By Carolyn Jabs
Holiday music is in the air — punctuated by the rings and dings of smartphones. Regardless of their traditions, lots of families will be making rules about when not to use cellphones—during midnight mass, at the Kwanzaa dinner table, while lighting Hannakuh candles, and so on. Most parents can agree that it’s a good idea to set aside part of the holidays to focus entirely on the people who have been able to gather in the same room.
At the same time, it’s also helpful to remember all the ways technology can bring families closer, especially at this time of year. Young people, in particular, filter much of their experience through their phones, so turning off the phone for extended periods of time may actually make them feel less connected.
Integrating the capabilities of technology into the holiday has several benefits. First, it allows richer contact with distant family and friends. Second, it can simplify holiday chores from party planning to greeting cards. And, finally, it gives tech-savvy kids a meaningful role in making the holidays special whether by documenting every dish at the holiday feast or playing DJ during a family party.
Here are just a few of the ways technology can enhance your holidays. Whenever possible, use the simplest apps so as many people as possible can participate.
Plan Parties. Does your neighbourhood do an annual carolling party? Would you like to get friends together for a cookie exchange? Do you want family members to take charge of a dish for the family feast? Using an app like Party Planner will help you manage the details from inviting guests and tracking responses to delegating tasks and keeping a grip on the budget. Entering necessary information the first year may take a little time, but it lays the groundwork for effortless traditions in years ahead.
Send Greetings. Even though fewer families have time for handwritten cards or newsletters, the tradition of sharing holiday greetings is worth preserving. Use your phone to take a photo or make a short video that captures what’s unique about your family this year. Do something goofy, sing a few lines of a song together, have each family member write or speak about something memorable. Distribute through social media, email or even in an envelope. Do this every year and you’ll create a very special timeline that shows your kids growing up before your eyes.
Start a Family Media Channel. Establish a blog or a social media group, and limit access to extended family and special friends. Invite kids, cousins, aunts, uncles and grandparents to participate, providing whatever support they need to get connected. Encourage everyone to post inside jokes, recipes, holiday memories, bits of family lore. To make people more comfortable about sharing things that are heartfelt or silly, establish a simple rule: what appears on the site can’t be shared anywhere else without permission.
Tune Up. Build a festive family playlist for the holidays and other occasions. Ask everyone old enough to talk to make suggestions. Of course, there are holiday playlists available on sites like Pandora but it’s a lot more meaningful—and fun—to juxtapose grandma’s favourites from the ‘40s with something your nephew learned in preschool.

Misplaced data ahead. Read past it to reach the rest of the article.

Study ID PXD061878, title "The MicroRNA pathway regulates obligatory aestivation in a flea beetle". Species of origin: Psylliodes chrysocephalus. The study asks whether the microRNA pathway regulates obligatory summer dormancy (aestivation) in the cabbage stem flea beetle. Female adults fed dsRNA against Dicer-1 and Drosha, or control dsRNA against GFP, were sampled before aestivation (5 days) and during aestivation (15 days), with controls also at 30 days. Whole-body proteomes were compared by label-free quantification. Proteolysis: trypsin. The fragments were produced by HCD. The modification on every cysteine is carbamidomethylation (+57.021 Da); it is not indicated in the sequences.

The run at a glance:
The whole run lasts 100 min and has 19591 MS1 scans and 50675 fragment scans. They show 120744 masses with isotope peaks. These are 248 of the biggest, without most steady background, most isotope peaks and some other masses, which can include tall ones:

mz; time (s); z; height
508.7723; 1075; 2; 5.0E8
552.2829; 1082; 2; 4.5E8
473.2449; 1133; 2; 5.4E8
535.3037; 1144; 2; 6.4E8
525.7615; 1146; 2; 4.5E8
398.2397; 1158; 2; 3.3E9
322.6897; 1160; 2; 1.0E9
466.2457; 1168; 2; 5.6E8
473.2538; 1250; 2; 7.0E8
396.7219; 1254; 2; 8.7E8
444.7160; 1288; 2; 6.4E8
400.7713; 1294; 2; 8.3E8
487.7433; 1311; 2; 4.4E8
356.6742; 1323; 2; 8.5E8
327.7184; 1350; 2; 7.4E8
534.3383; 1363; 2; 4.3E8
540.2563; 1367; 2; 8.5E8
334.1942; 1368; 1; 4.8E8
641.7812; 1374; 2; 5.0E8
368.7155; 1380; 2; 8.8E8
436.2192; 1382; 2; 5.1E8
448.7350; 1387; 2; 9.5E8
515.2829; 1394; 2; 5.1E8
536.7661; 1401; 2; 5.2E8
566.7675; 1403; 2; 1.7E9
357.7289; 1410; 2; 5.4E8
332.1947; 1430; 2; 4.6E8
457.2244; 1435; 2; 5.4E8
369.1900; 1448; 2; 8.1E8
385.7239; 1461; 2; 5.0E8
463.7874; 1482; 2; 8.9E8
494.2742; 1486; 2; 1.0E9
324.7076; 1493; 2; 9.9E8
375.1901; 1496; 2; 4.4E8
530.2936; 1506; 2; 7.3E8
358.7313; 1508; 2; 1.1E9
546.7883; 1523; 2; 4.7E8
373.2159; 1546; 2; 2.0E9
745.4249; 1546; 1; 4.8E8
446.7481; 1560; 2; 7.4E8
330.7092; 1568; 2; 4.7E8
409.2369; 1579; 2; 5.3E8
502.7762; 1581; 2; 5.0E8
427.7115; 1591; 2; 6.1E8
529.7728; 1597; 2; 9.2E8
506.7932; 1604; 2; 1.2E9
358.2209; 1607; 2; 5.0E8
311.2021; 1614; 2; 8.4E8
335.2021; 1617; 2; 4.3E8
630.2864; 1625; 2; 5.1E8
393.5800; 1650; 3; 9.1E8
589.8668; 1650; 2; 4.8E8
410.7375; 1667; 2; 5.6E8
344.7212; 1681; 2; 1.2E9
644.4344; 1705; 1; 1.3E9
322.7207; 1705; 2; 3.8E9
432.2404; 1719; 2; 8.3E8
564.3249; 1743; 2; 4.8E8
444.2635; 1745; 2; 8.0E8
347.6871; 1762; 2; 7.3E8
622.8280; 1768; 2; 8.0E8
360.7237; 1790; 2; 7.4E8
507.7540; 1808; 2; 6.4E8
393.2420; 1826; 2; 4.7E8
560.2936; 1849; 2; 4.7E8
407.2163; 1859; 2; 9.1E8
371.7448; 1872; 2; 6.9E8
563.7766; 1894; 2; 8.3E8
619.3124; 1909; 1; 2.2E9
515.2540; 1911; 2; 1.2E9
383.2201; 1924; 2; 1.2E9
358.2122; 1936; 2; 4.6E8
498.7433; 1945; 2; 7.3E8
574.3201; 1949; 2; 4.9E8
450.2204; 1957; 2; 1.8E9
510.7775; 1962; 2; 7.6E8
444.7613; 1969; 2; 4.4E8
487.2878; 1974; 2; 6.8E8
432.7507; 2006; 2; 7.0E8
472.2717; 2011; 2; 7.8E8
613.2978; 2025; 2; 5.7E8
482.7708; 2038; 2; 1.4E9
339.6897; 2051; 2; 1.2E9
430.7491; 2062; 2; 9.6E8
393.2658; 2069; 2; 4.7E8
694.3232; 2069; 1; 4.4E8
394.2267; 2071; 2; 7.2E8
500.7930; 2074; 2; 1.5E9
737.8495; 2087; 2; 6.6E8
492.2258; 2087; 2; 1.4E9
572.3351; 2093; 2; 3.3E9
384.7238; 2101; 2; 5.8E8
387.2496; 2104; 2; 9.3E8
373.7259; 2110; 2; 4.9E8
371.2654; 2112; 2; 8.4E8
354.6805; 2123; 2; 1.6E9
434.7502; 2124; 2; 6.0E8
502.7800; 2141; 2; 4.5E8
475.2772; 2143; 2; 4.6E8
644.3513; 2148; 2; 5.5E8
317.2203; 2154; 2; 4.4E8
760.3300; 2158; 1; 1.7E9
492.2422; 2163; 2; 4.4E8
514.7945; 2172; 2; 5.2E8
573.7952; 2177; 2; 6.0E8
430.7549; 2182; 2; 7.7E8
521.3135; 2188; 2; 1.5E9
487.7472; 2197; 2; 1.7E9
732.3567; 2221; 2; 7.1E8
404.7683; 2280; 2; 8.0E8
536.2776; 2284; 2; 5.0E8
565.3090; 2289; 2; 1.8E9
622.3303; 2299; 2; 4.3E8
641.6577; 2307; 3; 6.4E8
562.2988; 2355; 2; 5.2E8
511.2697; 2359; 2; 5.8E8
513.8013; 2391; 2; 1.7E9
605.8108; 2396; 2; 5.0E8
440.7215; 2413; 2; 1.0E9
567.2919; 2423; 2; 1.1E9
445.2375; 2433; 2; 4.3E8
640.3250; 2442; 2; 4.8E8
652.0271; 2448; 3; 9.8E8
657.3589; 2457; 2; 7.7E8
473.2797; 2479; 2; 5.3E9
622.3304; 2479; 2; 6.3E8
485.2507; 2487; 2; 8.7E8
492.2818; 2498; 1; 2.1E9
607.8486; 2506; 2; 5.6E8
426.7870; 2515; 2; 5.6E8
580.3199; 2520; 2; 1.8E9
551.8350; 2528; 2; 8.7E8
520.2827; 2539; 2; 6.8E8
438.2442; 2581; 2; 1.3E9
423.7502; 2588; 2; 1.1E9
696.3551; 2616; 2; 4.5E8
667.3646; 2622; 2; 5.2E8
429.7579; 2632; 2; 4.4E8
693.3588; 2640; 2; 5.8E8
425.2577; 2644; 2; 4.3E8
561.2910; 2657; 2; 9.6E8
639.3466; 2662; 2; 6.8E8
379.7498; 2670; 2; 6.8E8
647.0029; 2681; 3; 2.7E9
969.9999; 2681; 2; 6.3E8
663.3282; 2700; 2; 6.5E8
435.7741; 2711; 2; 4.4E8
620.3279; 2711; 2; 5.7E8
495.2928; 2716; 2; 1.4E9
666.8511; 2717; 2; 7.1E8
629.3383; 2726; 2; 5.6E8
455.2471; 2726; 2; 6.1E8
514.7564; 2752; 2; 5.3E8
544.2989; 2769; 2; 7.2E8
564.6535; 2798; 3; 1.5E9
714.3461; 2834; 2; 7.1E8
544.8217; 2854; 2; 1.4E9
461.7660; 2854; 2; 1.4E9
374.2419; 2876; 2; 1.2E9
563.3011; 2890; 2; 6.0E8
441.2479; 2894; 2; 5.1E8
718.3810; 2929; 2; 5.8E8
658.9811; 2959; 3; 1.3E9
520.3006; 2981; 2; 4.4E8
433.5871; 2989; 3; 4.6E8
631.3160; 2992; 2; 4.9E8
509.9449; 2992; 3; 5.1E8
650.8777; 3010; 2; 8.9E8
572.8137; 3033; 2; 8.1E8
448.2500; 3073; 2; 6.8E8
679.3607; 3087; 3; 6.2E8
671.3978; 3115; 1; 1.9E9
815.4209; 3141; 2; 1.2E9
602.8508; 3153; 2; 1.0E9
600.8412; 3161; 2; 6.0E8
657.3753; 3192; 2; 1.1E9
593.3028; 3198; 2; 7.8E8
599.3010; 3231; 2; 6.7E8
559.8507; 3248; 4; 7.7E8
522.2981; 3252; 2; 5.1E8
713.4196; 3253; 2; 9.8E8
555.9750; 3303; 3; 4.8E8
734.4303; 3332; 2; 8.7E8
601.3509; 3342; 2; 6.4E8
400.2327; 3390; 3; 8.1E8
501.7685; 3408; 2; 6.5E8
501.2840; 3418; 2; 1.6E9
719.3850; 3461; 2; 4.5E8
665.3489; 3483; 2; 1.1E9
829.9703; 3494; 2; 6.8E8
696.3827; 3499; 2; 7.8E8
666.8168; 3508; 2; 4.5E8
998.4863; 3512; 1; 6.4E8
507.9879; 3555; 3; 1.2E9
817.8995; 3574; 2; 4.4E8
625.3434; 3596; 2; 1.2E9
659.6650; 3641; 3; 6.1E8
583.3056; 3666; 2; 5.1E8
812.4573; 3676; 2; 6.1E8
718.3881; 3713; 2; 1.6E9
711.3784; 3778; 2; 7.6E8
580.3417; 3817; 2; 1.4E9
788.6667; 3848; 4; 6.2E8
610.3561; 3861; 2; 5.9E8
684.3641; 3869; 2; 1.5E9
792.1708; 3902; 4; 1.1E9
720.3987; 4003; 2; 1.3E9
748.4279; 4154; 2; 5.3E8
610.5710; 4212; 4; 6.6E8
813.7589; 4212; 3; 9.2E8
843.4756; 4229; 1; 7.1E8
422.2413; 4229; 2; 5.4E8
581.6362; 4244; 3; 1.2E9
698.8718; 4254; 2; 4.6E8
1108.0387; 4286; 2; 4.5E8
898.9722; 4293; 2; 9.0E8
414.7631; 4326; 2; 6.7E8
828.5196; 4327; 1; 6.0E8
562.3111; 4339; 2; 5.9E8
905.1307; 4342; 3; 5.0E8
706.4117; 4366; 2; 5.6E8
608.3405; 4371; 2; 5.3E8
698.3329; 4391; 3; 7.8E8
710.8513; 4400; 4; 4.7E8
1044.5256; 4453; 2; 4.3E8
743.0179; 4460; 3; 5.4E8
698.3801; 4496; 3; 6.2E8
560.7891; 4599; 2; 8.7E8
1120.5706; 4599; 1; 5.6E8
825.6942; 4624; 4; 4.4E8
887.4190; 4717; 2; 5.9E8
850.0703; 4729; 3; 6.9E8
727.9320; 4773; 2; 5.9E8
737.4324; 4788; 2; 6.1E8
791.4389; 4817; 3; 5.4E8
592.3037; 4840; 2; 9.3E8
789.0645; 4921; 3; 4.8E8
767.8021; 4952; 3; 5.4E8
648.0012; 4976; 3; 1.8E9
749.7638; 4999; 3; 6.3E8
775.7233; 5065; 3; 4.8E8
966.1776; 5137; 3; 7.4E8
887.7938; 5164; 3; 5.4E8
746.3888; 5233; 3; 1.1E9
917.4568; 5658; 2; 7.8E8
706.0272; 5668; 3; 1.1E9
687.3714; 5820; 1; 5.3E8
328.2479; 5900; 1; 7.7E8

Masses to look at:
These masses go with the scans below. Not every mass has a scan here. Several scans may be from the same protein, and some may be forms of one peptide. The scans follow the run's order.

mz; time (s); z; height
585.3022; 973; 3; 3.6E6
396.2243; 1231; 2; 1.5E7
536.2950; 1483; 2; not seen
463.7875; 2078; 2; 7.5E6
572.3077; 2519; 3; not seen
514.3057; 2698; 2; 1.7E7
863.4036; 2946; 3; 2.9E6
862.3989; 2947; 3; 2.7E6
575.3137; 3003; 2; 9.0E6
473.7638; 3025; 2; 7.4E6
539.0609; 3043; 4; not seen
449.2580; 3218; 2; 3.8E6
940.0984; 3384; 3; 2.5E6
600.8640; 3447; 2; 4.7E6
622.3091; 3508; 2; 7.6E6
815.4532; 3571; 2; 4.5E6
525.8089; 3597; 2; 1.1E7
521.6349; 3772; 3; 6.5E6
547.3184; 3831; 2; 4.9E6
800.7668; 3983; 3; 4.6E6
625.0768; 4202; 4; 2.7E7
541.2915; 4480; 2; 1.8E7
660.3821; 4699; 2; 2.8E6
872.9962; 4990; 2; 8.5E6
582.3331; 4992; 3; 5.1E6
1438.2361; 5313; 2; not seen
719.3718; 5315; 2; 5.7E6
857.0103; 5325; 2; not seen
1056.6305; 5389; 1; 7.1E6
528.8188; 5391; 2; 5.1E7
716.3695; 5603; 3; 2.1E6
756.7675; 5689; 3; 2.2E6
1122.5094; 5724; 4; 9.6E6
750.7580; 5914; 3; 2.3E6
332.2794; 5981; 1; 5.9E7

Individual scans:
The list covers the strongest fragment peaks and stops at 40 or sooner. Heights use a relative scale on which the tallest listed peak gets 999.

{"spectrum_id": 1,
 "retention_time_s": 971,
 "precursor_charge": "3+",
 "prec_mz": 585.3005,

Chat Long Distance. Coming home for the holidays may be everyone’s dream but it’s not always feasible. Schedule a time for a video chat with distant loved ones. Group chats can sometimes be awkward so encourage family members to take turns. Do a little coaching so kids are prepared to thank relatives for gifts and maybe even model clothes or demonstrate what they can do with a new toy. Light candles or sing together. Ask questions that prompt elders to share memories and stories.
Group Text. If video chatting makes everyone (especially teens) self conscious, try using GroupMe, a free app that allows everyone in the family to see the same text messages. GroupMe works with SMS and every Smartphone platform. Give it a try in your immediate family, and then expand the group to include cousins and other relatives.
Play Games. Ask pre-teens for the best family friendly games or find apps that simulate classics like Scrabble and Checkers. Help grandparents sign up so they can play across the room or across the country. If someone in the family is lucky enough to get a video game system, be sure at least one game is easy enough and light-hearted enough to be played by all ages. Consider creating customized games for your family. For example, try making up a scavenger hunt that involves taking photos connected with family traditions—a beloved family ornament, a sleeping relative, Grandpa’s favourite cookie, the dog wearing a holiday hat.
Collect Photos. On special occasions, everyone takes photos and videos on their own phones. Even if someone says, “Send me that picture,” people forget and fragments of the holiday disappear into the undifferentiated photos on various devices. This year, set up a password protected site on Flckr, Instagram or even Google. Send the link to everyone in the family. Ask them to upload their favourite photos and videos to a create a collective album.
There are, of course, plenty of other ways technology can make the holidays more fun and even more meaningful. Embracing these possibilities with an open heart makes it more likely that everyone will respond well at the times when someone says, “Let’s put away our phones and drink in the joy of being together right here, right now!”
Carolyn Jabs, M.A., has been writing about families and technology for more than 20 years. She is also the author of Cooperative Wisdom: Bringing People Together When Things Fall Apart, a book that describes how to address conflict in families, schools and communities. Available at Amazon and cooperativewisdom.org.